Philosophical Studies 166 (1):149-162 (2013)

Authors
Joshua Spencer
University of Wisconsin, Milwaukee
Abstract
The Principle of Alternative Possibilities is the intuitive idea that someone is morally responsible for an action only if she could have done otherwise. Harry Frankfurt has famously presented putative counterexamples to this intuitive principle. In this paper, I formulate a simple version of the Principle of Alternative Possibilities that invokes a course-grained notion of actions. After warming up with a Frankfurt-Style Counterexample to this principle, I introduce a new kind of counterexample based on the possibility of time travel. At the end of the paper, I formulate a more sophisticated version of the Principle of Alternative Possibilities that invokes a certain fine grained notion of actions. I then explain how this new kind of counterexample can be augmented to show that even the more sophisticated principle is false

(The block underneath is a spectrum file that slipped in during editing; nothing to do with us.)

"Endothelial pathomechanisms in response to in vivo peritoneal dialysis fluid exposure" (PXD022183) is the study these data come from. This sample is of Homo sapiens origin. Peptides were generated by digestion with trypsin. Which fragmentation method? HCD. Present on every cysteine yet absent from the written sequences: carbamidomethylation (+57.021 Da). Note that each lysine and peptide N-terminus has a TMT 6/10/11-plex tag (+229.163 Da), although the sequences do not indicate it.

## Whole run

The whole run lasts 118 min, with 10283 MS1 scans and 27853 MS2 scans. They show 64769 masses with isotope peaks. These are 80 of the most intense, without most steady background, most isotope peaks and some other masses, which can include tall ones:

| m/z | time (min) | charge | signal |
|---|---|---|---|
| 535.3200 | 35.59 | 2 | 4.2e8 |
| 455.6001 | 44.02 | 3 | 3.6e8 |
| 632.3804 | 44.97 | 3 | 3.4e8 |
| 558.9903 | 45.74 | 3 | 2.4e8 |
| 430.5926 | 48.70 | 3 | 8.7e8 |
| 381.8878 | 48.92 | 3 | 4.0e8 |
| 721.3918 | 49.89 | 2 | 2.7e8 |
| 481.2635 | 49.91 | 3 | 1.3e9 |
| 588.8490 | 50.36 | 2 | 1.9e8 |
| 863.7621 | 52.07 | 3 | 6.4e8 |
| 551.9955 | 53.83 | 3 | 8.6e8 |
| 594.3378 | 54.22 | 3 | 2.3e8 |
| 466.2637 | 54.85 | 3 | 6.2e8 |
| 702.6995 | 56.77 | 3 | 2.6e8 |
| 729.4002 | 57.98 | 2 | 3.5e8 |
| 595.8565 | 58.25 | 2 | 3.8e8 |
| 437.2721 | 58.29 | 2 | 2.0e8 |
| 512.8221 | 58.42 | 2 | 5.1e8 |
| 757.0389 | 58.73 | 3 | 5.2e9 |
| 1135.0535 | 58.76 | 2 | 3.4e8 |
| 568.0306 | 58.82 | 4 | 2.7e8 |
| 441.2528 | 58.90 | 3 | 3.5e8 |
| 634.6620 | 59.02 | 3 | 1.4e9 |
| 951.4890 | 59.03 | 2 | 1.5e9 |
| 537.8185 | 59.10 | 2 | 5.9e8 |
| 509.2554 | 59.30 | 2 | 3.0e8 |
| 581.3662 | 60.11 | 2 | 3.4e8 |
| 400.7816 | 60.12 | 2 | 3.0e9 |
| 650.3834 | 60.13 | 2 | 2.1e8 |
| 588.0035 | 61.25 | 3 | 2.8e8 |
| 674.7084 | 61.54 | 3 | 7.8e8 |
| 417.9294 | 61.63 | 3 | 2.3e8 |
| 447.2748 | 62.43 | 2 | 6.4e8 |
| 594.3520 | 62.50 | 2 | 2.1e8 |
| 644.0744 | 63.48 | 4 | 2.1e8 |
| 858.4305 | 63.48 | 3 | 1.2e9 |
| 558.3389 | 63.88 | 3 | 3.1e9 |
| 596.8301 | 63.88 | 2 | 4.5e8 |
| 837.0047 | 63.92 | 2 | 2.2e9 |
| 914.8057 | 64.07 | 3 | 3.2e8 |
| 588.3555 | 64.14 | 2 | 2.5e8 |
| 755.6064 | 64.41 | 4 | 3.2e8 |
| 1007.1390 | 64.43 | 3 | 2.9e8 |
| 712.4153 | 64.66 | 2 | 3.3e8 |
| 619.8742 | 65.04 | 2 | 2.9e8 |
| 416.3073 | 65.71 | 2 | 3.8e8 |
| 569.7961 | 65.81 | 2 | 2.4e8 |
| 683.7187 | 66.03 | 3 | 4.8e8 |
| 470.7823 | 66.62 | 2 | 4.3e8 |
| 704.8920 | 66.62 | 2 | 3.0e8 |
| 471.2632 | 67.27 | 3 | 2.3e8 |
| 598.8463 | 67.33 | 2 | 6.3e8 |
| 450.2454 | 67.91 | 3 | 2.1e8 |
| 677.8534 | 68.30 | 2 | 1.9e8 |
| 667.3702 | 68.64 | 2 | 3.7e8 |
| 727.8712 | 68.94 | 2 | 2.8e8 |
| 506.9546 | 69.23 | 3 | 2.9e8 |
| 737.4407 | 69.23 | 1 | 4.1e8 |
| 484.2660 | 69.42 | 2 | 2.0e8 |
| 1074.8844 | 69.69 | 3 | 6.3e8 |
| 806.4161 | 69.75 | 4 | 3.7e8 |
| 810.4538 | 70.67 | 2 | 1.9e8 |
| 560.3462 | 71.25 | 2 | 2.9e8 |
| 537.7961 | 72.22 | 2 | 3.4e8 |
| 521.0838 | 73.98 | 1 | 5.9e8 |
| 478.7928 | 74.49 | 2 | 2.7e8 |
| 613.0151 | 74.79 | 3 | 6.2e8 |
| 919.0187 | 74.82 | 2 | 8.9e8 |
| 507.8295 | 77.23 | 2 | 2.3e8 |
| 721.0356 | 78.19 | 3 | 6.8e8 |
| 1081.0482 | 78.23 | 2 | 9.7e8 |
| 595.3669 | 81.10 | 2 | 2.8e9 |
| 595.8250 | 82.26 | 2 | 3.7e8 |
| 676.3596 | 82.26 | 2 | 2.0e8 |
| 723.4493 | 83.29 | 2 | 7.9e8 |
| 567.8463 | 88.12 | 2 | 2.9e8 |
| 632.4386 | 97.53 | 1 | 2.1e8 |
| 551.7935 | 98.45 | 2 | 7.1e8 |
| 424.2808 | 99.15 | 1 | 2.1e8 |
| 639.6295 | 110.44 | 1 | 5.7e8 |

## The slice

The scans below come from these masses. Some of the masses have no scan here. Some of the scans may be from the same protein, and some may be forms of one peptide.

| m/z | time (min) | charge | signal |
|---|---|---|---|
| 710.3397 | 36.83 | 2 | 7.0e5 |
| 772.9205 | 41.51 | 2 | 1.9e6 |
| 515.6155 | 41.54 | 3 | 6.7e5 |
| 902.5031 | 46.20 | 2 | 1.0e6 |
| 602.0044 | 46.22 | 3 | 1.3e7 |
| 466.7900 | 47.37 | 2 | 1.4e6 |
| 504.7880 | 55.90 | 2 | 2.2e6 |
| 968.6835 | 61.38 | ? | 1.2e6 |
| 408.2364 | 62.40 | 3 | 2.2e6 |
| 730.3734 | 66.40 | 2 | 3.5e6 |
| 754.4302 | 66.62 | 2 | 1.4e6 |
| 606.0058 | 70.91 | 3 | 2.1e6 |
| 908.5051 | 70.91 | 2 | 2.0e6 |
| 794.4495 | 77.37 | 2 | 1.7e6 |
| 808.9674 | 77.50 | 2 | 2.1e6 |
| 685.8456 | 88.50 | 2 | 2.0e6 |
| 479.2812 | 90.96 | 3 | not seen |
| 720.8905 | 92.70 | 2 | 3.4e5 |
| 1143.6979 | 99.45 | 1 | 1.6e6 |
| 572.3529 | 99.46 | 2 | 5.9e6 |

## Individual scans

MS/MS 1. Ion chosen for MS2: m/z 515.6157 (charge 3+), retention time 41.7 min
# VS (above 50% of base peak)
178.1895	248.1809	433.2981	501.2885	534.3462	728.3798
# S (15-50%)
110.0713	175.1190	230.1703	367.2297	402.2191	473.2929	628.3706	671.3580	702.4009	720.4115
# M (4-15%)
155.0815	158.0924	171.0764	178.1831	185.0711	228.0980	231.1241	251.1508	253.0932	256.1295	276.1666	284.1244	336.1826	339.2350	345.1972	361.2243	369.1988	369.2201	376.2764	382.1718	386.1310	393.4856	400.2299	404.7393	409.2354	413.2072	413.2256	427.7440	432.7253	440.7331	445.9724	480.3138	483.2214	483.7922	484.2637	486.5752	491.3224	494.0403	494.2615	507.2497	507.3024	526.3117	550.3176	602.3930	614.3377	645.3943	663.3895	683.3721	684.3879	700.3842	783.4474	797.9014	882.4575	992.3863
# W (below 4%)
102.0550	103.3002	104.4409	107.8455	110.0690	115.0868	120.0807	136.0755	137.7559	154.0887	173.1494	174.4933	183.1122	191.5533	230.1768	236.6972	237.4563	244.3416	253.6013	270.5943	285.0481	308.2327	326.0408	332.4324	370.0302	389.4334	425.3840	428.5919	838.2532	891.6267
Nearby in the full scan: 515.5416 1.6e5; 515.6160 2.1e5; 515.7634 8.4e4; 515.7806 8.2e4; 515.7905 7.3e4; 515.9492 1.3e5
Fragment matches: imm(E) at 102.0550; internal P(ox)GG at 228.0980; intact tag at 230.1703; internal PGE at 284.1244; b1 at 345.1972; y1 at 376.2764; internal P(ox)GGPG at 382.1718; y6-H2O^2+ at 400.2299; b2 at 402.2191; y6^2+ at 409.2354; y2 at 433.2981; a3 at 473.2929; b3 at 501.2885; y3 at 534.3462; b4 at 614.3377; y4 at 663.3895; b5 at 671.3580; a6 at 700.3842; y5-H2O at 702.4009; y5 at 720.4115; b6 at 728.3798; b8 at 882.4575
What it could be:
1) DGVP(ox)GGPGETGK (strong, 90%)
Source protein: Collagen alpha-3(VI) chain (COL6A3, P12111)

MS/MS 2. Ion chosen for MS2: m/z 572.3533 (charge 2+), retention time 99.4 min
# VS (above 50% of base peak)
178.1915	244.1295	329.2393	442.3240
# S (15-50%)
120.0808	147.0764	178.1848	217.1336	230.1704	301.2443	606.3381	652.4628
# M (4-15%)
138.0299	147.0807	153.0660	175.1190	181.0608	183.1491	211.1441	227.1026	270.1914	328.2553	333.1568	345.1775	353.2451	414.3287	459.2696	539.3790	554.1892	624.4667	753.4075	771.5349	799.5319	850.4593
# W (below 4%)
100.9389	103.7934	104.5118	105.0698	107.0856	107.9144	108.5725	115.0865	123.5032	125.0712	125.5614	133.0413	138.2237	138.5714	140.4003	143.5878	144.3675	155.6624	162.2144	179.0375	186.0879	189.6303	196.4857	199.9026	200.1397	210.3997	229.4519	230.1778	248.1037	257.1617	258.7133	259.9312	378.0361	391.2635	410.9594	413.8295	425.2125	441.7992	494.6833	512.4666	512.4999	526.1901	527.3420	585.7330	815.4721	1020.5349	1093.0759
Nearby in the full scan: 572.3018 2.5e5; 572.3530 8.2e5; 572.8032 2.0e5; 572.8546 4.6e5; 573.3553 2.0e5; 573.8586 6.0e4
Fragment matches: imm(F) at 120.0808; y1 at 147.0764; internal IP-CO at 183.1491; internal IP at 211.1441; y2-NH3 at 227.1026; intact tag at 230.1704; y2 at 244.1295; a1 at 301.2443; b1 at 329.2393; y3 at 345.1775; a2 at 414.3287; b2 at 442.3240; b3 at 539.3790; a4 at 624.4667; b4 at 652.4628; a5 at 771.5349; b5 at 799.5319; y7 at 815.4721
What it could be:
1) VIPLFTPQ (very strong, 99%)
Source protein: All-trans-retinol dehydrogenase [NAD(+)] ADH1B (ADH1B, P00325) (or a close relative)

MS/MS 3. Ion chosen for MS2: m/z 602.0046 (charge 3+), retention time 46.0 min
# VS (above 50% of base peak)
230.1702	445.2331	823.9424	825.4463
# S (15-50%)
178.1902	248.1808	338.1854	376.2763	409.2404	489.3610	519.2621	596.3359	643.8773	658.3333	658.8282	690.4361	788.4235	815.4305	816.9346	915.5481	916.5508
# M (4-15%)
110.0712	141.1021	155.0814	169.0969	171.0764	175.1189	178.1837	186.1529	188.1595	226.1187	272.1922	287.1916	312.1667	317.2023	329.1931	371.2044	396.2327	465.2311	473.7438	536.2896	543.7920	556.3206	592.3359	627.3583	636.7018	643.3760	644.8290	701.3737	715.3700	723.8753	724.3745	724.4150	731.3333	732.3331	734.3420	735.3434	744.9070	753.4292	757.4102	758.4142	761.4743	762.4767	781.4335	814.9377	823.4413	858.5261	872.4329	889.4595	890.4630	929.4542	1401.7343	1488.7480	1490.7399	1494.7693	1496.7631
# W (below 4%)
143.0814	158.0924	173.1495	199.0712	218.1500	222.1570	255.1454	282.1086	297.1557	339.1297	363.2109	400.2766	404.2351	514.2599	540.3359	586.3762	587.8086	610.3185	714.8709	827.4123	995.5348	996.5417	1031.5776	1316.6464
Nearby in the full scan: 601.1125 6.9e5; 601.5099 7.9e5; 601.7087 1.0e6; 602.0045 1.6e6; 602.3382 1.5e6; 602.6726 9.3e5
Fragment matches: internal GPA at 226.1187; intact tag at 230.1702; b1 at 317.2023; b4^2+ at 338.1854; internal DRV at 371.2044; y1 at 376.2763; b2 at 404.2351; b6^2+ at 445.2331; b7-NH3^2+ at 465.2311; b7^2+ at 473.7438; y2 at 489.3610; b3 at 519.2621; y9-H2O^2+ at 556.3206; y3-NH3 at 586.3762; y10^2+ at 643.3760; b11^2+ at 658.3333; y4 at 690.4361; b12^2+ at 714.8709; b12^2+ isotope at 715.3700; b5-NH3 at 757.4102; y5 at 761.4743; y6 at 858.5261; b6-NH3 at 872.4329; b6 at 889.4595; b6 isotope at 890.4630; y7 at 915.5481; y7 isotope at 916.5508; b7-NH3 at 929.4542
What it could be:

Keywords Time travel  Principle of Alternative Possibilities  Frankfurt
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DOI 10.1007/s11098-012-0029-y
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References found in this work BETA

An Essay on Free Will.Peter Van Inwagen - 1983 - Oxford University Press.
The Paradoxes of Time Travel.David K. Lewis - 1976 - American Philosophical Quarterly 13 (2):145-152.
An Essay on Free Will.Michael Slote - 1985 - Journal of Philosophy 82 (6):327-330.
Actions, Thought-Experiments and the 'Principle of Alternate Possibilities'.Maria Alvarez - 2009 - Australasian Journal of Philosophy 87 (1):61 – 81.

View all 16 references / Add more references

Citations of this work BETA

Paradoxes of Time Travel.Ryan Wasserman - 2017 - Oxford University Press.
Implicit Attitudes and the Ability Argument.Wesley Buckwalter - 2019 - Philosophical Studies 176 (11):2961-2990.
Time Travelers Are Not Free.Michael C. Rea - 2015 - Journal of Philosophy 112 (5):266-279.

View all 9 citations / Add more citations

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Choice, Moral Responsibility and Alternative Possibilities.Vivienne Brown - 2006 - Ethical Theory and Moral Practice 9 (3):265-288.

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